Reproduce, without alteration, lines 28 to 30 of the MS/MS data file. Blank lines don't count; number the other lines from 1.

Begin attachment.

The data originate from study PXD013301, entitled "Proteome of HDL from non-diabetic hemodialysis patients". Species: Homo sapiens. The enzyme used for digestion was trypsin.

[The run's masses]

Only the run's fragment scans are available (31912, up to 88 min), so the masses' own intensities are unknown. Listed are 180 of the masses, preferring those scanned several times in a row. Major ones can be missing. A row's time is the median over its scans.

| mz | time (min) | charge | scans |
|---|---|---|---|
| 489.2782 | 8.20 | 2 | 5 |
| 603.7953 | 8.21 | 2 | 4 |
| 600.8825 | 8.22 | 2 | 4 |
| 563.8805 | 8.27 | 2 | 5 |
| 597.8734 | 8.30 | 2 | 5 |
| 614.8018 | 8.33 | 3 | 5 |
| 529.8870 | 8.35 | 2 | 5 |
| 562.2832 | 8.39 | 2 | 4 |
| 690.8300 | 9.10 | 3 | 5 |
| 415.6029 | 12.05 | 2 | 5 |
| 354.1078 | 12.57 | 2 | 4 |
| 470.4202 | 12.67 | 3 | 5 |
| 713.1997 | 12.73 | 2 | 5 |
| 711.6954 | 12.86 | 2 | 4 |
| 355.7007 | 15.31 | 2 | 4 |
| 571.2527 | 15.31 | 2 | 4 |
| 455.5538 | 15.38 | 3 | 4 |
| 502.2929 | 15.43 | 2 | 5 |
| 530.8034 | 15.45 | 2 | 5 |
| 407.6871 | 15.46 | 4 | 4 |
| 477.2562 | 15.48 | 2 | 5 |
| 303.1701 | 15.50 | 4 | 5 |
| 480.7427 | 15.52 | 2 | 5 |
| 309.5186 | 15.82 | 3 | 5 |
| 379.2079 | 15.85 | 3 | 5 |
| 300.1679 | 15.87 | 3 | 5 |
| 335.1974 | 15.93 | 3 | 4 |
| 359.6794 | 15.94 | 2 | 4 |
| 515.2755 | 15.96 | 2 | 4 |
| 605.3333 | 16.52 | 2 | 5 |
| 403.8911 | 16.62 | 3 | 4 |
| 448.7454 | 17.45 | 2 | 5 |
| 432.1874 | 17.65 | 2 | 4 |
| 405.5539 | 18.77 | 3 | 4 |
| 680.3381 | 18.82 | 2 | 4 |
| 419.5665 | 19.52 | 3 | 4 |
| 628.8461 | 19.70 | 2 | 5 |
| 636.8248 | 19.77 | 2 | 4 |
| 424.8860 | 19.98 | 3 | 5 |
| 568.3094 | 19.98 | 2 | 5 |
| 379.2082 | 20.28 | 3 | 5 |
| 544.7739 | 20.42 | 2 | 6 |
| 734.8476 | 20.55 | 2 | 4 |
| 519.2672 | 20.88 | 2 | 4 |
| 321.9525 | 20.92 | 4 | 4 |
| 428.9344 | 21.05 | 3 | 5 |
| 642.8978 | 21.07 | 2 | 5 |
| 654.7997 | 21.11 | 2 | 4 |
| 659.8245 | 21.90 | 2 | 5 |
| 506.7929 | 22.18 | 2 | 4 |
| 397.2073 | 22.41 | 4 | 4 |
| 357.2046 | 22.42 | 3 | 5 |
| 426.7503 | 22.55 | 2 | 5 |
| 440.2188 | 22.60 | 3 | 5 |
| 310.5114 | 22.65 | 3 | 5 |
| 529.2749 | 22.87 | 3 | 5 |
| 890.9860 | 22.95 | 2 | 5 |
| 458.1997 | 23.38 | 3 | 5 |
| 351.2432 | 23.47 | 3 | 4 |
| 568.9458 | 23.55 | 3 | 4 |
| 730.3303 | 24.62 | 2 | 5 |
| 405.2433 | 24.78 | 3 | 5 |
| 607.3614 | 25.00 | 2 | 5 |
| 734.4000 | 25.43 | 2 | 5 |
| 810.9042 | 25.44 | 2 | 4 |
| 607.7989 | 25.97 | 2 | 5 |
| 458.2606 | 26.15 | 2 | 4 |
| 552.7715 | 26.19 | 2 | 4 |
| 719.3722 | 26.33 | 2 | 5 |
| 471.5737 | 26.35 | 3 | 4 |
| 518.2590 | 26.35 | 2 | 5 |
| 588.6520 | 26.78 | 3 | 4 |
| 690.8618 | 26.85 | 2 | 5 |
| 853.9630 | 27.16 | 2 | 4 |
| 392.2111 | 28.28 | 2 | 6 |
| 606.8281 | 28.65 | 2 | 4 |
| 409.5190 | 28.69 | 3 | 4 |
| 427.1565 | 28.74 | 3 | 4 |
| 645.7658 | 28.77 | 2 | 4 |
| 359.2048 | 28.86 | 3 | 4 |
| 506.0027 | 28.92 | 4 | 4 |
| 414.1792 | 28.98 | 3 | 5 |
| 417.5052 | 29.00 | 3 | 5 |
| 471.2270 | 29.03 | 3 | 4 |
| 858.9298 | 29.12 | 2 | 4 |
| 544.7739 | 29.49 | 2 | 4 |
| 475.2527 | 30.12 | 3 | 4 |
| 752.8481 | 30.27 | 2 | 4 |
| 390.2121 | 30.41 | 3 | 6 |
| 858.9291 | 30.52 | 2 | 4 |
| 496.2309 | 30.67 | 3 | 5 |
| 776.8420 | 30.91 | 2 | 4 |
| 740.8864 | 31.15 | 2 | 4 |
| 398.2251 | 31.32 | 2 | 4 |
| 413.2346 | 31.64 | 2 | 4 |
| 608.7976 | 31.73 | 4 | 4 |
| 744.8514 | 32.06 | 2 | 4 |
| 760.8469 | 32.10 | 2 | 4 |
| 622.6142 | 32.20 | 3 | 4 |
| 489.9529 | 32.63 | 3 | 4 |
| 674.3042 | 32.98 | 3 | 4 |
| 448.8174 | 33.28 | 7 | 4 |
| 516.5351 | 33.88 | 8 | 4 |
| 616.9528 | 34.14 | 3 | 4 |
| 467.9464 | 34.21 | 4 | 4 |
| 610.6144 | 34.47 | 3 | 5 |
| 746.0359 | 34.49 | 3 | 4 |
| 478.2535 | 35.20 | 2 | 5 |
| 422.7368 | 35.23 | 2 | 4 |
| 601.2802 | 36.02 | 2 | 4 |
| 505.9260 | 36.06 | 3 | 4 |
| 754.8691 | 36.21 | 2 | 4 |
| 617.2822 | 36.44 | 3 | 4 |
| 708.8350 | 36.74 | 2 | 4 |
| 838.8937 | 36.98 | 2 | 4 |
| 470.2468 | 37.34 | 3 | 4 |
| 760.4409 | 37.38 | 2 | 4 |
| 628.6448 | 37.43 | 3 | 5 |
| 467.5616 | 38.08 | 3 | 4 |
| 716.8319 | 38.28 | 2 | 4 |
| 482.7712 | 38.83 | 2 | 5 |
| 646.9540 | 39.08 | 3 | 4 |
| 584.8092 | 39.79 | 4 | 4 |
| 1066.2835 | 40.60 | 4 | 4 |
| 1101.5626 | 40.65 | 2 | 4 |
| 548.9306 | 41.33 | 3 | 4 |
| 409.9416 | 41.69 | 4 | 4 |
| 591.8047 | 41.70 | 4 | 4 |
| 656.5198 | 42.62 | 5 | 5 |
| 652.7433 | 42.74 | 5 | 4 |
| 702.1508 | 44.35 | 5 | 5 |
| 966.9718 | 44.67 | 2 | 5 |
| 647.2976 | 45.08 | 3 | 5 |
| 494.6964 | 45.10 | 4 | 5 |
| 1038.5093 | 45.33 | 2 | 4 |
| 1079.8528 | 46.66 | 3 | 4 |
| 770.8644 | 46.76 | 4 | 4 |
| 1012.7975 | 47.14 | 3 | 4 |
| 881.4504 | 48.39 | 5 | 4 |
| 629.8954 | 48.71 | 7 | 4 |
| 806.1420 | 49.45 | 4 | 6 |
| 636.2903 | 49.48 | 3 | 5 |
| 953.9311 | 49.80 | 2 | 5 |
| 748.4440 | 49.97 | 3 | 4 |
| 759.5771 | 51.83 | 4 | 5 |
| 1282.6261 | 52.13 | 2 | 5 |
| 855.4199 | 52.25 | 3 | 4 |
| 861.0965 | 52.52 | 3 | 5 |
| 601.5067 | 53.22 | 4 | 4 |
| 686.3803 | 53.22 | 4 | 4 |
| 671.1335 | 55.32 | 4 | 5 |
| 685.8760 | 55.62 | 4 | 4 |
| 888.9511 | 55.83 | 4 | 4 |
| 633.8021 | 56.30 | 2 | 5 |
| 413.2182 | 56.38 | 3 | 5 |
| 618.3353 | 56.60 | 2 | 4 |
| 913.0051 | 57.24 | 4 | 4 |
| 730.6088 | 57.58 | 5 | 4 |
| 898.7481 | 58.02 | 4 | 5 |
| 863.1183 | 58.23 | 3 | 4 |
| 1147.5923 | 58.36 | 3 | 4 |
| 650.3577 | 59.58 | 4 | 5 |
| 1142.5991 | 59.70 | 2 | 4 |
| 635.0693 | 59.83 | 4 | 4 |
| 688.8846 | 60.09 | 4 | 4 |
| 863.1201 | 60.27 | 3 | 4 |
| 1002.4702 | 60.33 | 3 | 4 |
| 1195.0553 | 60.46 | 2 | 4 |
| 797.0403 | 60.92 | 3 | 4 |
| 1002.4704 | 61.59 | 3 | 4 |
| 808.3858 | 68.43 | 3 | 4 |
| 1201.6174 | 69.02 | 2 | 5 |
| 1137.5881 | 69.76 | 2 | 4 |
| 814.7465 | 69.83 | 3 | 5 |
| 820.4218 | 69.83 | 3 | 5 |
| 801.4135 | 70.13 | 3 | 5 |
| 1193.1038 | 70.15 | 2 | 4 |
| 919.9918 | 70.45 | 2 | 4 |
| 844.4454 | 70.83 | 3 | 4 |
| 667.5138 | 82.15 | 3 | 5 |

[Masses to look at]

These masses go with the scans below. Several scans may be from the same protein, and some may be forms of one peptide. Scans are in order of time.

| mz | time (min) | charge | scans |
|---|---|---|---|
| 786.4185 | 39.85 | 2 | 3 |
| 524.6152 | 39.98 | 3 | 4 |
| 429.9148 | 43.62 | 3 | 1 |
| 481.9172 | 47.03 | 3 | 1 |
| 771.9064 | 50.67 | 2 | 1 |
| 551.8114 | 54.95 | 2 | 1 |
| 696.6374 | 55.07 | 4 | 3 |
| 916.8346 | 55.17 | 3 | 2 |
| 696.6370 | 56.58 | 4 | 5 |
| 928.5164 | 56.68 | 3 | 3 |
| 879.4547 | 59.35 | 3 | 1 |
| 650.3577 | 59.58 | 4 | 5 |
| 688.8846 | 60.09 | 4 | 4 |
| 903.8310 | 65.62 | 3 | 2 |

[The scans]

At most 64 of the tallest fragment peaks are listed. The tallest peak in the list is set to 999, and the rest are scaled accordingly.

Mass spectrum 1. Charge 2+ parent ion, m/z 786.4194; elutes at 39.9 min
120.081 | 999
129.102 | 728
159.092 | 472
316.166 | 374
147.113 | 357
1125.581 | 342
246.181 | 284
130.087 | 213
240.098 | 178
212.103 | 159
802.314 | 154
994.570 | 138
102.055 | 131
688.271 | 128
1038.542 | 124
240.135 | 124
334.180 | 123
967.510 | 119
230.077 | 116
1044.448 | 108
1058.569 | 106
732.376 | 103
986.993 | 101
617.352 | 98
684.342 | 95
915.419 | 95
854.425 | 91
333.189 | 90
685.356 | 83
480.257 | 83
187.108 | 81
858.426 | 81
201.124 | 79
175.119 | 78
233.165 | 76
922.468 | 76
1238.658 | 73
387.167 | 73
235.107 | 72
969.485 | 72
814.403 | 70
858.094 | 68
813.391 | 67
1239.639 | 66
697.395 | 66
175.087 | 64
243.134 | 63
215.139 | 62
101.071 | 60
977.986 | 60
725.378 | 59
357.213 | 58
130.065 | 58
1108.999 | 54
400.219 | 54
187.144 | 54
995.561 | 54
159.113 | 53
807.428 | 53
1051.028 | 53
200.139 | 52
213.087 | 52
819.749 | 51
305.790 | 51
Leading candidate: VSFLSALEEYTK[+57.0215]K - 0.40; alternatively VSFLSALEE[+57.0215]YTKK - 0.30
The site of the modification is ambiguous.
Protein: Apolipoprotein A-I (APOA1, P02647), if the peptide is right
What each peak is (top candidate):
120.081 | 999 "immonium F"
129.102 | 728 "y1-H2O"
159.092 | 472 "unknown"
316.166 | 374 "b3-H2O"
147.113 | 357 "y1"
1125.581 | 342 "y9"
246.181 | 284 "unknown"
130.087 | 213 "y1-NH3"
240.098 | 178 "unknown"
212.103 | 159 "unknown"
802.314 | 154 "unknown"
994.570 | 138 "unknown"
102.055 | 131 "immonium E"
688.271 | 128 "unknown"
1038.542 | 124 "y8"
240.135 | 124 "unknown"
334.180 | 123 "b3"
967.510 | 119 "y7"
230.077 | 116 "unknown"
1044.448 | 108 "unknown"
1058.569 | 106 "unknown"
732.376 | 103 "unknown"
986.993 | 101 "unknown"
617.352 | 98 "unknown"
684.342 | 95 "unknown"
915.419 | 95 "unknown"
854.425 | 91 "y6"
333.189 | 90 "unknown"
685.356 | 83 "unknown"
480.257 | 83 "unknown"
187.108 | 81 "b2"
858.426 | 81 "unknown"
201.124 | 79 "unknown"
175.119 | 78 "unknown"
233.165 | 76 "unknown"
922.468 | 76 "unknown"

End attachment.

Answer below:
| 480.7427 | 15.52 | 2 | 5 |
| 309.5186 | 15.82 | 3 | 5 |
| 379.2079 | 15.85 | 3 | 5 |